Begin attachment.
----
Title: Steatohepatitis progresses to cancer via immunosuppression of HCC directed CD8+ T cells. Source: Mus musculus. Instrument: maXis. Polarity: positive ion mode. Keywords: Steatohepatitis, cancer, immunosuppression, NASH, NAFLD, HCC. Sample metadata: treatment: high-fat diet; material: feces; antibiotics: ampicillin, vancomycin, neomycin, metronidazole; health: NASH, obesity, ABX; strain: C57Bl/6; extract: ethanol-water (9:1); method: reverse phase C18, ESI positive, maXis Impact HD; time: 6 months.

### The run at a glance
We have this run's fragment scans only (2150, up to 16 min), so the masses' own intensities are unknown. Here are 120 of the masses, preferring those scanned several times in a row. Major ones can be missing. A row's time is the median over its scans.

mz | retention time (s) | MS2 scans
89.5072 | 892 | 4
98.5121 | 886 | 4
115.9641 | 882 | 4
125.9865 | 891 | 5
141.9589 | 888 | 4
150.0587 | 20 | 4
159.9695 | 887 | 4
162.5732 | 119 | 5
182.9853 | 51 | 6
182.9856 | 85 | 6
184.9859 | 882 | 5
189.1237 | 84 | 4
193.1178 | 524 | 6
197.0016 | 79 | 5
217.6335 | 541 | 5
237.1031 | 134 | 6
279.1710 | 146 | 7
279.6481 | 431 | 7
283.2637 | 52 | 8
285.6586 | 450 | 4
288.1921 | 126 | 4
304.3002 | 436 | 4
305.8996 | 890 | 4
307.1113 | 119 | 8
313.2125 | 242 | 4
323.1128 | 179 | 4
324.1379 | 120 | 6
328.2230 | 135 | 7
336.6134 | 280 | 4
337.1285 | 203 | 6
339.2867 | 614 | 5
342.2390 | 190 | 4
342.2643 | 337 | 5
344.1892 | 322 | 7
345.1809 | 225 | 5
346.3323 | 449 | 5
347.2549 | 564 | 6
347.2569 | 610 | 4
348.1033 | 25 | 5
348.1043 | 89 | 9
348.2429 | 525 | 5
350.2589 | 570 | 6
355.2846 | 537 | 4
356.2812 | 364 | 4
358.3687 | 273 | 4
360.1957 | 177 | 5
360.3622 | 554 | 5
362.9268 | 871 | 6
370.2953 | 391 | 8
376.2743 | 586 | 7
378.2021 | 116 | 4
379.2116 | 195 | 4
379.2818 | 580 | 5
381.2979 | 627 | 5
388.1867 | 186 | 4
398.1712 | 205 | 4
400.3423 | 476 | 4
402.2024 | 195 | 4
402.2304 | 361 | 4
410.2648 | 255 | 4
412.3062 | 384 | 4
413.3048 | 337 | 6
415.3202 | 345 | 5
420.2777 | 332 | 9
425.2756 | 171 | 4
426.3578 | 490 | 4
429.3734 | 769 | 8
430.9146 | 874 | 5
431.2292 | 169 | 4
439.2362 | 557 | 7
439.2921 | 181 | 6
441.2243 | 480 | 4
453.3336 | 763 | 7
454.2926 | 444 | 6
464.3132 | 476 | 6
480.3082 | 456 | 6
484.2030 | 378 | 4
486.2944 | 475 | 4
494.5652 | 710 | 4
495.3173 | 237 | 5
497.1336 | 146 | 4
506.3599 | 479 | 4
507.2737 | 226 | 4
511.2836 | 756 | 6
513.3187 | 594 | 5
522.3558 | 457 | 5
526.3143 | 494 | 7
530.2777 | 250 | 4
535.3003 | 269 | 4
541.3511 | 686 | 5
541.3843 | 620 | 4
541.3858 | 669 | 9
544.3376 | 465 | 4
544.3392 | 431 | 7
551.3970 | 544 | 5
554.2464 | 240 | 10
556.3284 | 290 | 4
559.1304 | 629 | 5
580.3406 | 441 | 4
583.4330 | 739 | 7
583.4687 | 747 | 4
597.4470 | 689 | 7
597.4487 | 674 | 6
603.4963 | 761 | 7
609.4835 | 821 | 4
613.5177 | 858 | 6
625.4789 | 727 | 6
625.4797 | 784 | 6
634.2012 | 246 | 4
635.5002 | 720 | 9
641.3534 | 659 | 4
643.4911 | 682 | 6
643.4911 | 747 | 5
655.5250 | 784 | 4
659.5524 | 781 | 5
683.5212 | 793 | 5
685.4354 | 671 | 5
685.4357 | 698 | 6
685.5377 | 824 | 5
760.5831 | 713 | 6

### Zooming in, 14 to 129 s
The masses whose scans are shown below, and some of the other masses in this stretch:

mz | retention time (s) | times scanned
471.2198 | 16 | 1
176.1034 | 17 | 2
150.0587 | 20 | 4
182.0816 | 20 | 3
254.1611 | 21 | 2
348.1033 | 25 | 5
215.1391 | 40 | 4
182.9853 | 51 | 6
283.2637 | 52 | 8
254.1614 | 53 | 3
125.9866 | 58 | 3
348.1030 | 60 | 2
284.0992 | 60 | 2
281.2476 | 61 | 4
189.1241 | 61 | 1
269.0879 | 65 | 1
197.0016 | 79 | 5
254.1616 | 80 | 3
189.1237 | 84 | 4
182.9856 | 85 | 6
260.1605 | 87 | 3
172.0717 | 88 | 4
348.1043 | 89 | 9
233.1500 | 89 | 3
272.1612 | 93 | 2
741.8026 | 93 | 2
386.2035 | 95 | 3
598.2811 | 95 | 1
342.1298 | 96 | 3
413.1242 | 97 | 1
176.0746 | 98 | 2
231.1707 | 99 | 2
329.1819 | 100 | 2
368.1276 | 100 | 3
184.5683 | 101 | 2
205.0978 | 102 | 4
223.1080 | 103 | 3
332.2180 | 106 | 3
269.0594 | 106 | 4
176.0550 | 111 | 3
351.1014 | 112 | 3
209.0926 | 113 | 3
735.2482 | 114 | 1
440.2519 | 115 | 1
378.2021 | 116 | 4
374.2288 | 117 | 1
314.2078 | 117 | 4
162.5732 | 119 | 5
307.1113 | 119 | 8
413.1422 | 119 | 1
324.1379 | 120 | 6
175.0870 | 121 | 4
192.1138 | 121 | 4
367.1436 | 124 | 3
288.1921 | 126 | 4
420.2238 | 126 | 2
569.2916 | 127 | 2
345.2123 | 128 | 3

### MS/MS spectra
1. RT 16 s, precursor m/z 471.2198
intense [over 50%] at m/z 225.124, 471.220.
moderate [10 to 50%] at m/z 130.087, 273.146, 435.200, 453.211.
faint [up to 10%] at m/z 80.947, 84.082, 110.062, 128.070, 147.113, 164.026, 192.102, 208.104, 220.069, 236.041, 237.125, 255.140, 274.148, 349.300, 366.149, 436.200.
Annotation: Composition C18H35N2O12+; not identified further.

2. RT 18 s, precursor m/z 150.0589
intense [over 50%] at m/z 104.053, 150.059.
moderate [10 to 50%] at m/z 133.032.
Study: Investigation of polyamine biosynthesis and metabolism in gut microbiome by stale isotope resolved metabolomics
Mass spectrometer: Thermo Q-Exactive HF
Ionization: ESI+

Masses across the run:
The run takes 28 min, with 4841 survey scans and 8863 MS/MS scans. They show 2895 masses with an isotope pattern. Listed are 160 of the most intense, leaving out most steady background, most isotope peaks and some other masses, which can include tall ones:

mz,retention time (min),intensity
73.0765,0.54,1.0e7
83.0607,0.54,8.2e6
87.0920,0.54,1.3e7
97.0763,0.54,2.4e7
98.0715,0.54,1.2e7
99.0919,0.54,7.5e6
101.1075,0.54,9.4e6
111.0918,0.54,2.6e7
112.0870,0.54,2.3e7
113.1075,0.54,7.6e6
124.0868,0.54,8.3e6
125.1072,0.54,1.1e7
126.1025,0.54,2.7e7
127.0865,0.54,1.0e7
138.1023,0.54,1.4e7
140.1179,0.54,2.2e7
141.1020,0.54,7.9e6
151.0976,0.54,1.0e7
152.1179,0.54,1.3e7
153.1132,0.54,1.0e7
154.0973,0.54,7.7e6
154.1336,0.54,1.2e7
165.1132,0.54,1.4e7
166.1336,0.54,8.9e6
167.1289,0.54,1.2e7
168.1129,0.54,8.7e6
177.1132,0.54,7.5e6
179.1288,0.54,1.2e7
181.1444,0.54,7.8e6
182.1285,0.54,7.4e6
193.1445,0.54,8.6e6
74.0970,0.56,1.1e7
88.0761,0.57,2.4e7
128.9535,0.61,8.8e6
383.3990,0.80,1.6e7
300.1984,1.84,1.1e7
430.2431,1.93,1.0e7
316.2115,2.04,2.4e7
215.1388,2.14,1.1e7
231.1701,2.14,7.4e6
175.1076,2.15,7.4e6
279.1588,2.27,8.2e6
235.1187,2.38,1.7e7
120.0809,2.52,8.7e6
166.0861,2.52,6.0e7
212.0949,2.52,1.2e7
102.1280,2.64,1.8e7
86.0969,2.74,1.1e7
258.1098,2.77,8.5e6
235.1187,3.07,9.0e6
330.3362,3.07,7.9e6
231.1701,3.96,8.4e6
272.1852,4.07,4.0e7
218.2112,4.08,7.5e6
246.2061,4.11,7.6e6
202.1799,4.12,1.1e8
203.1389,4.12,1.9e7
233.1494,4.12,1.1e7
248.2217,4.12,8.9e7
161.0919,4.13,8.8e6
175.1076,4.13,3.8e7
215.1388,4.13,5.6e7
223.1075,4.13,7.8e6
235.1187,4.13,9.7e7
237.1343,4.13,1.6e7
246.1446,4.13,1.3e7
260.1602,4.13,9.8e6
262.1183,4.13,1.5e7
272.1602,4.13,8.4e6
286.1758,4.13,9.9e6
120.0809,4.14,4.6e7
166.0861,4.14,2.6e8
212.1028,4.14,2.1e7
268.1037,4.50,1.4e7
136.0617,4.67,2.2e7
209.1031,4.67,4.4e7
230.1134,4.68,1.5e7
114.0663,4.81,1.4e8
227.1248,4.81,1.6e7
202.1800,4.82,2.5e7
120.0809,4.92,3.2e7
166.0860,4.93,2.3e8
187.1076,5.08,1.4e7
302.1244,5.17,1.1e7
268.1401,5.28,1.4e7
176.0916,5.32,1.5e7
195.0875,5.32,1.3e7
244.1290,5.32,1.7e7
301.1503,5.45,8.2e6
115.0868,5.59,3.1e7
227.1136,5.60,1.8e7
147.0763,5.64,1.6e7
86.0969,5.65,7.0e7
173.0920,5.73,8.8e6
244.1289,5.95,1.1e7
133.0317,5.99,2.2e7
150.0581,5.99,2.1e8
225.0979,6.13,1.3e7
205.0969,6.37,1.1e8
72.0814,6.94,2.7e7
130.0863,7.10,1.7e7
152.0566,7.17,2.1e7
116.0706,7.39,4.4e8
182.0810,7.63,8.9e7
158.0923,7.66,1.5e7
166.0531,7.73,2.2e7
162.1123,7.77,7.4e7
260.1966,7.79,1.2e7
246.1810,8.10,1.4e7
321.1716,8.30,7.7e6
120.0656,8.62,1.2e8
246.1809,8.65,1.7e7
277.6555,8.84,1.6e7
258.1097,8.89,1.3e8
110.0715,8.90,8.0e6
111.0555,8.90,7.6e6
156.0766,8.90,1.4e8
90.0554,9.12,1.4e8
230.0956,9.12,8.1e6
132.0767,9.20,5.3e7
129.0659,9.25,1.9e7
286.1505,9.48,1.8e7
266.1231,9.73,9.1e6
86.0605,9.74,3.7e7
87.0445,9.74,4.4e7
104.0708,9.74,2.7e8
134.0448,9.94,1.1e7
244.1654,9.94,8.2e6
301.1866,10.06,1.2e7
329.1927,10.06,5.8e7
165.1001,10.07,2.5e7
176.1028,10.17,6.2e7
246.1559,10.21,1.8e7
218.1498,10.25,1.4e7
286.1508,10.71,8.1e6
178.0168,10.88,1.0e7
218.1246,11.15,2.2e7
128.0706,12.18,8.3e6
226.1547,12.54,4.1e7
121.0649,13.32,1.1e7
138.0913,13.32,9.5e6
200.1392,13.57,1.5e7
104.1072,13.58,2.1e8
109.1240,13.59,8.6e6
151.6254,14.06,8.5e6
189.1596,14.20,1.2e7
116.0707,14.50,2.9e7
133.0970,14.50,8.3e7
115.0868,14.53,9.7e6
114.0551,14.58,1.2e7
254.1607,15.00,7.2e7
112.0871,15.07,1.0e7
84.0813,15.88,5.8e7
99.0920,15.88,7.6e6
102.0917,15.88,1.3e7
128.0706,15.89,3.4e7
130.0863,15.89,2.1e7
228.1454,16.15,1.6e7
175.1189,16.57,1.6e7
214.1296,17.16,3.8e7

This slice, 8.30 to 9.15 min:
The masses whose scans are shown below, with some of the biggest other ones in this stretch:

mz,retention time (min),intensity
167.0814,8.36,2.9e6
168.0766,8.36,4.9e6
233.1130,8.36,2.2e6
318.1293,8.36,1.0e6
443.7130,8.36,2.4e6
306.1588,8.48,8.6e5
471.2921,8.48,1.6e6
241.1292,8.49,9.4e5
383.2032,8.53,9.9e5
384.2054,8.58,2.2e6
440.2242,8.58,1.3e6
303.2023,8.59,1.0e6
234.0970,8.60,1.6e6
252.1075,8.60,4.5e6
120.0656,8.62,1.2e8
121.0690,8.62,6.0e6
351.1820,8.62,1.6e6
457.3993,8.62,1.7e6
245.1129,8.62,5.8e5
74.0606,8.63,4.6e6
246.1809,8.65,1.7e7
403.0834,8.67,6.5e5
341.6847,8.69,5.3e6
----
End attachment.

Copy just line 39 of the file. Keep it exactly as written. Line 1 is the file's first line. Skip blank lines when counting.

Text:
345.1809 | 225 | 5